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Hazard's Huddle: How Will Joe Barry's Secondary Look? A Look at Chargers Secondary vs. Patriots

An All-22 film breakdown of what Joe Barry might do with the Redskins defense.

Kirby Lee-USA TODAY Sports

Earlier in the week, I took an extensive look at what Joe Barry's defensive front might look like in Washington. If you missed it, you can find it HERE. Today, I'll look at what the Chargers secondary did in that same game.


Here is your basic Cover 4. The Chargers didn't really rely on this too much until the 2 minute drill.


On this play, Chargers show a Cover 4 shell with the CBs deep and the two safeties over top but one of the safeties drops into the middle and this is actually a Cover 3.


They also ran a Cover 2 man. Two safeties splitting the field over the top with man coverage underneath. I didn't see them run Cover 2 zone once in this game. I'm sure they ran it at some point in the season and it'll be interesting to see how often Joe Barry applies it considering his Tampa 2 background.


Last but not least, the Chargers favorite coverage in this game was Cover 1 man. Here is that flatline defense we talked about in the other breakdown where the one safety over the top is very identifiable. They would both blitz from this look and have the middle guys drop into underneath zones.


Many times, the Chargers would run a Cover 1 man disguised as a Cover 2. Both safeties would align deep and at the hike one jumps down into the middle of the field taking the "robber" position. In the last breakdown, I said I would explain why the blitzing safety was coming free so often. This disguised coverage is the reason. Sometimes the safety would come down into the "robber" position and sometimes he would keep coming. It looked the same.


This is another Cover 1 disguise they used during the game. While maybe not a disguise per se because there is an identifiable single high safety, the other safety is actually the single high. The slot CB is going to blitz and the current high safety is going to come down and take the slot in man coverage while the other safety rolls back deep.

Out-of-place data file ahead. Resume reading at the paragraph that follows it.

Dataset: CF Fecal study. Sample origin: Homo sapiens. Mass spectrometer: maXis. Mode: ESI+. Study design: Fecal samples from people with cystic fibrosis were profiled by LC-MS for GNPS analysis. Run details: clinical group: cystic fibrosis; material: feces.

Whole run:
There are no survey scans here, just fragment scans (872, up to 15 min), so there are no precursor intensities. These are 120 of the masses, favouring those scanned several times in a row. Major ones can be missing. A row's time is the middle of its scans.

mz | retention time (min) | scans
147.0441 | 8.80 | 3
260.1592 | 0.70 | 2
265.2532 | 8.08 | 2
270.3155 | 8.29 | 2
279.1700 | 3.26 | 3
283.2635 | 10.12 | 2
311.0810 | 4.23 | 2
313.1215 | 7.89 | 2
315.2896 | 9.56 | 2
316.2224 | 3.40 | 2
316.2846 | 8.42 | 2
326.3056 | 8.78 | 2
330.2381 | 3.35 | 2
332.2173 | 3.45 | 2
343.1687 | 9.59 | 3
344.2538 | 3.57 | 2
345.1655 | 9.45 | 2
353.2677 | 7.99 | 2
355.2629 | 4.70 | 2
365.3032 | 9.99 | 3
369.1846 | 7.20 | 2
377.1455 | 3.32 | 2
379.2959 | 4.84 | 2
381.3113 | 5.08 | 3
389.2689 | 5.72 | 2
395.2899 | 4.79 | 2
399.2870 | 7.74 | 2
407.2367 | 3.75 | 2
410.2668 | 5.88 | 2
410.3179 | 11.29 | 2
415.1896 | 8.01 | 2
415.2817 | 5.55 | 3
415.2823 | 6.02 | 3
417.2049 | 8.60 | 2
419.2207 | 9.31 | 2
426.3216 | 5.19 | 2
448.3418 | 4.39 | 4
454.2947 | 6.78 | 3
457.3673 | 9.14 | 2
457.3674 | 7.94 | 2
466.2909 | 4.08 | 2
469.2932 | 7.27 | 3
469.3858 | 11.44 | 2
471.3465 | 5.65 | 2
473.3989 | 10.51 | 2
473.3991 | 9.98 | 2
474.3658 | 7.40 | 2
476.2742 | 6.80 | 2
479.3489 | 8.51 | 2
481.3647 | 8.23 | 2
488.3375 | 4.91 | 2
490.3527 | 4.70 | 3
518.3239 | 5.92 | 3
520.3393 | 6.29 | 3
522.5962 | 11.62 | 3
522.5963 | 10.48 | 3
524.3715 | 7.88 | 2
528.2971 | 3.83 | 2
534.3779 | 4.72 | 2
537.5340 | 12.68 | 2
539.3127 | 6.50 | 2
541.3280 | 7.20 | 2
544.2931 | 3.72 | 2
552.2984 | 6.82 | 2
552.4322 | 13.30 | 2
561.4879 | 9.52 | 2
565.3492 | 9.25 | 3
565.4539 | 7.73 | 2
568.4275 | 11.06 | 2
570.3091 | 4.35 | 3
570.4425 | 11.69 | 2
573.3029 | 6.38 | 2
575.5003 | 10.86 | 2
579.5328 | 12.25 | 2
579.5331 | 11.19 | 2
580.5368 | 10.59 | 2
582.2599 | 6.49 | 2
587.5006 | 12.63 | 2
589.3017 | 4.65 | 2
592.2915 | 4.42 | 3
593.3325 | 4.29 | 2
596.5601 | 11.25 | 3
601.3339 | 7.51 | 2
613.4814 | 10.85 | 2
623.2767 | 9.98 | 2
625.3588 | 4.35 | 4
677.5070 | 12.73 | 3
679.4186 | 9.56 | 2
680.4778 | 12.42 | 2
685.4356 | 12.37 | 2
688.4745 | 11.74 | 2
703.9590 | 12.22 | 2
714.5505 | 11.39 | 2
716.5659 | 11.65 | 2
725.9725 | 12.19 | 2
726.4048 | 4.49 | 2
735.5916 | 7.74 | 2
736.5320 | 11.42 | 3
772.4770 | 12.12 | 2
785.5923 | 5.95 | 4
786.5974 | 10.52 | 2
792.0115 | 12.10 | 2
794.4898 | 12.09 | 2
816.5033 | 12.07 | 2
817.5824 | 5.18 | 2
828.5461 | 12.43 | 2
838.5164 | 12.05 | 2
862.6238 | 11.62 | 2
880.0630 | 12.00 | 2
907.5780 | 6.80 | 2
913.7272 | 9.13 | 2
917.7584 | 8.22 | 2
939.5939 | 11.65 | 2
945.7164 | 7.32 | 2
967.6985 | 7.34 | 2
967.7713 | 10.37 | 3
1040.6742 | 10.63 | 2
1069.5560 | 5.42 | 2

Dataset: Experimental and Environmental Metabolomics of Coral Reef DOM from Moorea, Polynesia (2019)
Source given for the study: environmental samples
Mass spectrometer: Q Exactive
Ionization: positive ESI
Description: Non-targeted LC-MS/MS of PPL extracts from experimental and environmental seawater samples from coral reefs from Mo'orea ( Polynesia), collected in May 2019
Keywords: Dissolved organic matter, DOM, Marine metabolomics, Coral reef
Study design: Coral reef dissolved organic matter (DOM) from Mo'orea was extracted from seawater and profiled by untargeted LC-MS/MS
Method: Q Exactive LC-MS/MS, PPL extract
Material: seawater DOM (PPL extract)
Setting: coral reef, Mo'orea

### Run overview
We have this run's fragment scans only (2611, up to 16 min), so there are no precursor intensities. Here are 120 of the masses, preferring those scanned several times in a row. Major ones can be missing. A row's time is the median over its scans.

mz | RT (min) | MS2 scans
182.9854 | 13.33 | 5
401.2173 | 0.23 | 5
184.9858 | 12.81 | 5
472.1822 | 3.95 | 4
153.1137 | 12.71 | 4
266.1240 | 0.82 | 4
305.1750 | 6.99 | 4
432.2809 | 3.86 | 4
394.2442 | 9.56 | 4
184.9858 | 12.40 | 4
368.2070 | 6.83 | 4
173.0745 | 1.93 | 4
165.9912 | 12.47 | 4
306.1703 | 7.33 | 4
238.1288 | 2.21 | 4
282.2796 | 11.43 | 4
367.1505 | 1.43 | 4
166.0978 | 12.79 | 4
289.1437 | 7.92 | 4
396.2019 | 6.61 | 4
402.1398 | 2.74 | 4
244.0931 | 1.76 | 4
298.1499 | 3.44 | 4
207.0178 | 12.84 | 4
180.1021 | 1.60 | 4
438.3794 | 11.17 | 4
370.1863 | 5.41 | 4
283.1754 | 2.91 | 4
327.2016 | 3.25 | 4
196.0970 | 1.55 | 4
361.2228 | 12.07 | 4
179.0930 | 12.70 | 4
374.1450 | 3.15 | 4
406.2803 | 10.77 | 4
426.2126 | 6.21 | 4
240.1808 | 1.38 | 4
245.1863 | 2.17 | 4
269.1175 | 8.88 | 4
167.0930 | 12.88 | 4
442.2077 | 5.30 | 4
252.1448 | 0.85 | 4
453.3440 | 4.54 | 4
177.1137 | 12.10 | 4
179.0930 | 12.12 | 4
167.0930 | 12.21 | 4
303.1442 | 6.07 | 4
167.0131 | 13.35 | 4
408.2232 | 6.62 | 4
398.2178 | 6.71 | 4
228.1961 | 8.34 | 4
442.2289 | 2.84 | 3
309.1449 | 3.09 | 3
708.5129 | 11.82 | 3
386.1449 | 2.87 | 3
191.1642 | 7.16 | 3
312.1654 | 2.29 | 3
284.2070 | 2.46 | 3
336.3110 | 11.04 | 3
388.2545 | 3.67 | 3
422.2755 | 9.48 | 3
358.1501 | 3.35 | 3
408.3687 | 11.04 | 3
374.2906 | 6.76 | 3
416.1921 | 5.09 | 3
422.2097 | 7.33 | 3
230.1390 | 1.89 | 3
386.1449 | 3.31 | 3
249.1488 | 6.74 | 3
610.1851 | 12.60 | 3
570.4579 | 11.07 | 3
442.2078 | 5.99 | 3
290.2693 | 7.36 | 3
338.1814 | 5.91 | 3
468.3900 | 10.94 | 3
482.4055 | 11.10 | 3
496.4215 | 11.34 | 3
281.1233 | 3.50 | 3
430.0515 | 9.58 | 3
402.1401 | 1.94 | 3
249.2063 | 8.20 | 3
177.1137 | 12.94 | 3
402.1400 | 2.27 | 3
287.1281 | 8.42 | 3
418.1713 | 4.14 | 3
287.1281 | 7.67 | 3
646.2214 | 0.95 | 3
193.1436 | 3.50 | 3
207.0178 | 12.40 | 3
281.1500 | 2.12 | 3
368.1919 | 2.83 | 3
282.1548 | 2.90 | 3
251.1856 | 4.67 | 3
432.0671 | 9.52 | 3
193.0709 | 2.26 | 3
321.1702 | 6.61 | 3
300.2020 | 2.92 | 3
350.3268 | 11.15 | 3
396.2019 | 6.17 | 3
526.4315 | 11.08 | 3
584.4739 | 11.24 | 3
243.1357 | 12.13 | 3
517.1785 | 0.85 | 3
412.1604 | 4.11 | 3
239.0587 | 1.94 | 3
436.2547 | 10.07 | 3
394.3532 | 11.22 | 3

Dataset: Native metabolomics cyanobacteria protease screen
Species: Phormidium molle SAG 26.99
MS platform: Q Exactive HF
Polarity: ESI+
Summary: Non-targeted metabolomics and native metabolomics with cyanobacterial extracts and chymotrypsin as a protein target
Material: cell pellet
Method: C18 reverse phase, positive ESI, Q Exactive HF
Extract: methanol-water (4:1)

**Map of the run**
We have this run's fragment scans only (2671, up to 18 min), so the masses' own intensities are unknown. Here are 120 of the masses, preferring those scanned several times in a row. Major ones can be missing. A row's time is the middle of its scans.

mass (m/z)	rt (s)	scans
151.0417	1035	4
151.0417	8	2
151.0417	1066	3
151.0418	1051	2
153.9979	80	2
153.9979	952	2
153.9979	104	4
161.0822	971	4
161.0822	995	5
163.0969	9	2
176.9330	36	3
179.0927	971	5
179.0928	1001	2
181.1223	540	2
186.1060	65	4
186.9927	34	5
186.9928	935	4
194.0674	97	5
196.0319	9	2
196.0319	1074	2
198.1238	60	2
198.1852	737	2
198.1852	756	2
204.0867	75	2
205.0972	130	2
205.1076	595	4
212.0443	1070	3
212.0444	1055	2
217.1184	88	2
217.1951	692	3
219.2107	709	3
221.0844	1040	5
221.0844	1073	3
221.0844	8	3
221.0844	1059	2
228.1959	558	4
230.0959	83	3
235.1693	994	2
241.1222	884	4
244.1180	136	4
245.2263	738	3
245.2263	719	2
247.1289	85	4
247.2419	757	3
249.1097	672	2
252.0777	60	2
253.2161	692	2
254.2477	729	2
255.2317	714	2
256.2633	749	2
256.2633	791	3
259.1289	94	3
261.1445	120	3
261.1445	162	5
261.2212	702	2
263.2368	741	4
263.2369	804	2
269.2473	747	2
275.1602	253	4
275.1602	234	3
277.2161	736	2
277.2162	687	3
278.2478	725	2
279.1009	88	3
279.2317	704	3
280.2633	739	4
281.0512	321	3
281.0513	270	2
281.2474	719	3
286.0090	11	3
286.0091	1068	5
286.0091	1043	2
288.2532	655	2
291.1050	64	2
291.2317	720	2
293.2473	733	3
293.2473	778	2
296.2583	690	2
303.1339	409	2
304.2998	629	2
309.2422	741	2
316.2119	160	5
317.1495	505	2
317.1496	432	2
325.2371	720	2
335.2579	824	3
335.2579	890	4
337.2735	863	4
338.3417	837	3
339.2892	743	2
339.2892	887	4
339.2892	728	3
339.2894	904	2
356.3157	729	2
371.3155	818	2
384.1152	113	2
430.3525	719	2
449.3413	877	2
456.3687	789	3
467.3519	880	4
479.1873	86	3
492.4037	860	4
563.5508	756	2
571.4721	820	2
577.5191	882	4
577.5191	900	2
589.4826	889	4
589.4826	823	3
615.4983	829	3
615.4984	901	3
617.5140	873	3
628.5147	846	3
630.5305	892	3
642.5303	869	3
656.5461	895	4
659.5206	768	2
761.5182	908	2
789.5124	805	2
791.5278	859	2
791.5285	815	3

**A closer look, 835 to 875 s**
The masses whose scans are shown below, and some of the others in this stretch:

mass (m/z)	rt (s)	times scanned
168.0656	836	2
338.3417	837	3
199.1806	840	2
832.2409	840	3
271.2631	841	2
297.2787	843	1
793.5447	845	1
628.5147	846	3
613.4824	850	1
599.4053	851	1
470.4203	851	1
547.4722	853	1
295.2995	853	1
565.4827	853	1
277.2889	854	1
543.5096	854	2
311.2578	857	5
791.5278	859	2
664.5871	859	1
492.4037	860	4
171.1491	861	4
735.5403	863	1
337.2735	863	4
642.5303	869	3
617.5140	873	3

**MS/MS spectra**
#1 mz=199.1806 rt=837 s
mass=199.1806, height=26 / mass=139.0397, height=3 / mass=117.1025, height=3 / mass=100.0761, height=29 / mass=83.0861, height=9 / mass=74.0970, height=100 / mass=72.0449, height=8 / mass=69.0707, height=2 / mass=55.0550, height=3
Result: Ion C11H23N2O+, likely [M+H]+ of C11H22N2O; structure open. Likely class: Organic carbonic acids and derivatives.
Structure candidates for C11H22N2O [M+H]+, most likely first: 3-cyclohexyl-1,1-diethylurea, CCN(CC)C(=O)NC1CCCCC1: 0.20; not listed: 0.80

While none of this is ground-breaking stuff and it's run around the league, you can certainly draw conclusions on preferences and tendencies by when and how often a defense plays a certain coverage. Here are the numbers (numbers aren't exact because of some quick plays, run plays, etc but you can form percentages based on confirmed coverages):

Cover 4: 8 times

Cover 3: 6 times

Cover 2 Man: 4 times

Cover 2 Zone: 0 times

Cover 1: 26 times

(They disguised Cover 1 as a Cover 2 five times)

Needless to say, they were a big fan of man coverage in this game. I look forward to watching more games and finding out if this was indeed a season long trend.

Like I said in the previous article, this probably isn't a carbon copy of what Joe Barry will do but it's good to look at the concepts he has been around the last few years. Same as the front, it'll be interesting to see how Joe Barry adapts his scheme to the personnel that will be available to him. You could argue that Bashaud Breeland is the only one built for a mostly press-man scheme. You could also argue you don't want to see half of the Redskins DBs playing zone again after the amount of busted coverages last year. Is there a safety on the roster that can roam as a single high and protect the CBs underneath? There are many unanswered questions as far as the players go but hopefully this gives a few answers concerning what direction the defense is going in.